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Genetics. 2000 Sep;156(1):313-25.

Retrotransposon evolution in diverse plant genomes.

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  • 1Institute of Biological Science, University of Wales, Aberystwyth SY23 3DD, United Kingdom.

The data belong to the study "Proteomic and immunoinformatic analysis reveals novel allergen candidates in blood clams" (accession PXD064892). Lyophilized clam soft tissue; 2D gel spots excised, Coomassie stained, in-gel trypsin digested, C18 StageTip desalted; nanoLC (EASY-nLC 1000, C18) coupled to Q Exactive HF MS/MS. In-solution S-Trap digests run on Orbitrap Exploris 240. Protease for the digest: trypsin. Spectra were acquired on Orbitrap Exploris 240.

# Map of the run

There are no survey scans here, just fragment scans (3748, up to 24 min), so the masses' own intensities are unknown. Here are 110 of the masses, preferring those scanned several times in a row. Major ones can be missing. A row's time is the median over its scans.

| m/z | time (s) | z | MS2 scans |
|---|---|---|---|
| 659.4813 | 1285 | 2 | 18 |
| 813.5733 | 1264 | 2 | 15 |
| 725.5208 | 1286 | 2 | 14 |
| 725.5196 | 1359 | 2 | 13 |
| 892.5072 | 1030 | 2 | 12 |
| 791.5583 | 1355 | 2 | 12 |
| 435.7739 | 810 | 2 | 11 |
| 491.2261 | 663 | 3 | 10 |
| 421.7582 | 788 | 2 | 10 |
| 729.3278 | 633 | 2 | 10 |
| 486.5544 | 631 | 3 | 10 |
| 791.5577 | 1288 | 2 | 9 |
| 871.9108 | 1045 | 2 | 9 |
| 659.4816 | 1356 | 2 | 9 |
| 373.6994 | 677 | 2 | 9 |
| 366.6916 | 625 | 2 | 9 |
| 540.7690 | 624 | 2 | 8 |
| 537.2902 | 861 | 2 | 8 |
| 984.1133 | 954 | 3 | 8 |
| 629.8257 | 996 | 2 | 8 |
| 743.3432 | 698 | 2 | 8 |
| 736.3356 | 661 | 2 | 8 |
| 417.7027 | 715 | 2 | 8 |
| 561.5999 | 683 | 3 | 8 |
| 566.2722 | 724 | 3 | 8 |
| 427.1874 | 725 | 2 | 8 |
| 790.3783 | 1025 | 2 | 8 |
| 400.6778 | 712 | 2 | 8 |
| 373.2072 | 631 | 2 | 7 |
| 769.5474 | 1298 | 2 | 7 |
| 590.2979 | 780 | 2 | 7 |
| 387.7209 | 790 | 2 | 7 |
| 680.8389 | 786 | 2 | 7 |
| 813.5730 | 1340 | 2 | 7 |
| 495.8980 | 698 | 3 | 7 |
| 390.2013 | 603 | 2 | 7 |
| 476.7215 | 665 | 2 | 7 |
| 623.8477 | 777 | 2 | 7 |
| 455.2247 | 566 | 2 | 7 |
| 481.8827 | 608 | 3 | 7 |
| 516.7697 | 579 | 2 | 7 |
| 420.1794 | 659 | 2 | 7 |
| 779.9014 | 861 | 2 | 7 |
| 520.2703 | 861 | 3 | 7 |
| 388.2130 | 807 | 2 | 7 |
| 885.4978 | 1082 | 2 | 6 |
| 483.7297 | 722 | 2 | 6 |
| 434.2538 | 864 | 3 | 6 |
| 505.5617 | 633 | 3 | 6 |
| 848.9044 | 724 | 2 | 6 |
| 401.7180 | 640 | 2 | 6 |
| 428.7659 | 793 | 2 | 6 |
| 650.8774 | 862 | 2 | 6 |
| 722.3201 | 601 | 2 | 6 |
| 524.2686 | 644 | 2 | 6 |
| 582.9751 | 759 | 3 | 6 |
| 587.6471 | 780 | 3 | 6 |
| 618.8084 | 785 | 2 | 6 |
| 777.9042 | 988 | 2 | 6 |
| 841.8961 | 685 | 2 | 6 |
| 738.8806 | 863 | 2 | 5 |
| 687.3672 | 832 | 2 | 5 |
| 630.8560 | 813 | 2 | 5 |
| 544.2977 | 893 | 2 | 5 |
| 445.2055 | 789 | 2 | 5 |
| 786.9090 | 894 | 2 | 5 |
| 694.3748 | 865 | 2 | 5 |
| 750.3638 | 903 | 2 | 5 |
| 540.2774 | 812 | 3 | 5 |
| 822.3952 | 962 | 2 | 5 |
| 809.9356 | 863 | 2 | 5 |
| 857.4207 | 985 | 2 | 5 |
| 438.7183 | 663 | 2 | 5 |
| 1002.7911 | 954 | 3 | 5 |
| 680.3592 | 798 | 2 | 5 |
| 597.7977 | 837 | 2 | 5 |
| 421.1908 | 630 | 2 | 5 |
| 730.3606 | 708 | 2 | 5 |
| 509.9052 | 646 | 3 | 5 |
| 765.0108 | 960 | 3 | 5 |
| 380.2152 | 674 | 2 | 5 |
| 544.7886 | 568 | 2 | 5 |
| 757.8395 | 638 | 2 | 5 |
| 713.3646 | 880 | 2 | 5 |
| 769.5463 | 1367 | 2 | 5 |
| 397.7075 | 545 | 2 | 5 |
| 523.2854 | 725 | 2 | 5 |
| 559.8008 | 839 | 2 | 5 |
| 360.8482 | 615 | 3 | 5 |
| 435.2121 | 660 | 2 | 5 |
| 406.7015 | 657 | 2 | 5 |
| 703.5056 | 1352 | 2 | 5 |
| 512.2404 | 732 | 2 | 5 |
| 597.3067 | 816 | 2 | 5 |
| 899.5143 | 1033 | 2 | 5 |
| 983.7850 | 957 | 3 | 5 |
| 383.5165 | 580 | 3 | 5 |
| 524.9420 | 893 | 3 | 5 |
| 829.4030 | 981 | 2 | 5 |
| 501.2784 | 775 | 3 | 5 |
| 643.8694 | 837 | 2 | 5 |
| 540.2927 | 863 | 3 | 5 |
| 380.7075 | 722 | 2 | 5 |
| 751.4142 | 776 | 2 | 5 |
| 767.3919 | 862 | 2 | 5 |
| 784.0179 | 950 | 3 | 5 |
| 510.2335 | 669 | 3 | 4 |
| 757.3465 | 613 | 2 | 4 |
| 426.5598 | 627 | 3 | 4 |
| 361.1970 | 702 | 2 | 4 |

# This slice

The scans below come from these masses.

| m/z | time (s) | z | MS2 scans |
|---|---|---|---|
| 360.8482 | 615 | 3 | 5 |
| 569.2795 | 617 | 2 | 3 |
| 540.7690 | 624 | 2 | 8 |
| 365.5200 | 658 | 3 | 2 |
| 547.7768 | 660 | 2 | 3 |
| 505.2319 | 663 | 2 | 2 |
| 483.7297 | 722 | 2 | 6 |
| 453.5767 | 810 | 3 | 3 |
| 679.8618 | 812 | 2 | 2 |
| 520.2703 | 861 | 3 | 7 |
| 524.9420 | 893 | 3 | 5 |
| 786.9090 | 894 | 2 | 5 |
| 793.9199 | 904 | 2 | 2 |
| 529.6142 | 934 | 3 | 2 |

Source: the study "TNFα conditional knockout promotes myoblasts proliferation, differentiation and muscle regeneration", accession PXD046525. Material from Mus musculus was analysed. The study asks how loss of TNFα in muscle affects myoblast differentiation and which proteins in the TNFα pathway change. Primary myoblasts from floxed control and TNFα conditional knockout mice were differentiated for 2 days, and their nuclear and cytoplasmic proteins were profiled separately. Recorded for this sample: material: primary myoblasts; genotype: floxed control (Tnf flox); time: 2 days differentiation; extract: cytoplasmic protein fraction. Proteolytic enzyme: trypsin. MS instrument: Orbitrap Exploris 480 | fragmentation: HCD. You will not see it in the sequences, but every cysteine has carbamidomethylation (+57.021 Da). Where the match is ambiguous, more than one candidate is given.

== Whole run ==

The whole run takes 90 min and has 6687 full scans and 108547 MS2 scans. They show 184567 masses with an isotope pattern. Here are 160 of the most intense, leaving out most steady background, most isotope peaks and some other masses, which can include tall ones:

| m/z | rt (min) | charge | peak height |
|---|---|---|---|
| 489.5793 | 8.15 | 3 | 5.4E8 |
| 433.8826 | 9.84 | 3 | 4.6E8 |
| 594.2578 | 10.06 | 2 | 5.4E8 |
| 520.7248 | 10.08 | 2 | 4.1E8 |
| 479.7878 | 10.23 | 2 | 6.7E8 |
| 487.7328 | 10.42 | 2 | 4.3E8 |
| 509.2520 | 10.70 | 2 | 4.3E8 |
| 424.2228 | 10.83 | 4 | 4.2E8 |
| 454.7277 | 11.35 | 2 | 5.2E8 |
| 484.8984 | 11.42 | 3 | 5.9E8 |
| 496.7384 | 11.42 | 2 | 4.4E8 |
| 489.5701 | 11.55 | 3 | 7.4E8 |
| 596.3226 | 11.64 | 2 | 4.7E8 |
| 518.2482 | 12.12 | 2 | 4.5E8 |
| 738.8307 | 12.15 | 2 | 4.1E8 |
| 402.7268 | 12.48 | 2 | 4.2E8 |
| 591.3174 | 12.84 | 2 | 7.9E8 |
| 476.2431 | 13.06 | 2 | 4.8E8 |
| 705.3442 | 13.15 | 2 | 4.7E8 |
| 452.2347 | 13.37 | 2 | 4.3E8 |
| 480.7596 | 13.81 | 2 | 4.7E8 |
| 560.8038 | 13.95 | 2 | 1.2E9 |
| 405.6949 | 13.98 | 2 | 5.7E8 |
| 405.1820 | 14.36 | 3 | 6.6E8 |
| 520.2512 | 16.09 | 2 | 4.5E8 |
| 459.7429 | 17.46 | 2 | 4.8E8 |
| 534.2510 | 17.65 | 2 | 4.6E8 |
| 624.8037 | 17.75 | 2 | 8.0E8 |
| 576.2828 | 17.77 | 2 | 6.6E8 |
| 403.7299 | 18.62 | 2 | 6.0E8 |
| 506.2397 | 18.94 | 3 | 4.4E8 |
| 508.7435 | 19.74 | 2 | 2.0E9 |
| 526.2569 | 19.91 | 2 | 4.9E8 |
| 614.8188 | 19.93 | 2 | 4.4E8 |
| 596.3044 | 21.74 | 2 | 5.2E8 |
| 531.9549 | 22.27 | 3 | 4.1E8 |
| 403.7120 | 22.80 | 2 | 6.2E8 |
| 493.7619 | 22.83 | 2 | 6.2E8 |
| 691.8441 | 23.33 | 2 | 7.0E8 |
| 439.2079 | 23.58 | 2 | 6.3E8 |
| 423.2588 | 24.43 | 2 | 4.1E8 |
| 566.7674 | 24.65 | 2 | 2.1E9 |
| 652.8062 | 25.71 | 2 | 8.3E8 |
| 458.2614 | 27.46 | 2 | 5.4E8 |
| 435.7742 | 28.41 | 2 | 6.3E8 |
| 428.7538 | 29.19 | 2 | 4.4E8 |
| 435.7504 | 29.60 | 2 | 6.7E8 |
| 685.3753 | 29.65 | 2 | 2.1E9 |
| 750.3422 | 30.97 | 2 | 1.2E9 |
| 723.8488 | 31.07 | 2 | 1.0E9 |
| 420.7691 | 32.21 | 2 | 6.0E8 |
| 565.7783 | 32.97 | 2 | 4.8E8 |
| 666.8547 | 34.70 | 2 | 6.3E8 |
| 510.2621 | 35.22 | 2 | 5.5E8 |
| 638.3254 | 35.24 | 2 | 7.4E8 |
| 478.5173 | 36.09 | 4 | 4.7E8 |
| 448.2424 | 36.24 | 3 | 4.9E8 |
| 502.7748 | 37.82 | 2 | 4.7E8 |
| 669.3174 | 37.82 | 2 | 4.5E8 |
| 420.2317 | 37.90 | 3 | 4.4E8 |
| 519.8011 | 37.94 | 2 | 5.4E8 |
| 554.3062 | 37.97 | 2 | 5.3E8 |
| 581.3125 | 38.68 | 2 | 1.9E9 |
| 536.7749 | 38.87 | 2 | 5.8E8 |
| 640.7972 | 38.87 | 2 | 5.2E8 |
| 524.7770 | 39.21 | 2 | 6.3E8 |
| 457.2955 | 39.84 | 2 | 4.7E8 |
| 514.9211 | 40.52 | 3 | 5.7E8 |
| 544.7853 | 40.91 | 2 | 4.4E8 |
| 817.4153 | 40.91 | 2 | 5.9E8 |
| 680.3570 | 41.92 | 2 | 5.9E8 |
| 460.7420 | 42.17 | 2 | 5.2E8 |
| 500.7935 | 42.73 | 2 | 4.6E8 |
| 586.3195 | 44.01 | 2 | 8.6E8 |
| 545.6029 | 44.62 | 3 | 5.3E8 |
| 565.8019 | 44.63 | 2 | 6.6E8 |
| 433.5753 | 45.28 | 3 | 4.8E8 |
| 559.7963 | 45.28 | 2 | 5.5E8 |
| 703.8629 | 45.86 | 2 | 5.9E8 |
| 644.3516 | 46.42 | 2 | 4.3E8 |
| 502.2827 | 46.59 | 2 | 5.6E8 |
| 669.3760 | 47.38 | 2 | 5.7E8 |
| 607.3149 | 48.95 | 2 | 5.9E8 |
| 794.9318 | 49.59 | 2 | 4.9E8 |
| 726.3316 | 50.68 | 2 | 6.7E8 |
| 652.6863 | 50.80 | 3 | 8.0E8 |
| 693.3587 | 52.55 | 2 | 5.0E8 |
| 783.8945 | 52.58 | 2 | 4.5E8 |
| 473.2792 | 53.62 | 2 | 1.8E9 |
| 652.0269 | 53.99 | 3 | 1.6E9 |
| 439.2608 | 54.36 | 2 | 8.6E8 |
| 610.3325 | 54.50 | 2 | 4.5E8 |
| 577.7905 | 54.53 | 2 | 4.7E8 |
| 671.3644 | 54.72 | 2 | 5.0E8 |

Retrotransposon or retrotransposon-like sequences have been reported to be conserved components of cereal centromeres. Here we show that the published sequences are derived from a single conventional Ty3-gypsy family or a nonautonomous derivative. Both autonomous and nonautonomous elements are likely to have colonized Poaceae centromeres at the time of a common ancestor but have been maintained since by active retrotransposition. The retrotransposon family is also present at a lower copy number in the Arabidopsis genome, where it shows less pronounced localization. The history of the family in the two types of genome provides an interesting contrast between "boom and bust" and persistent evolutionary patterns.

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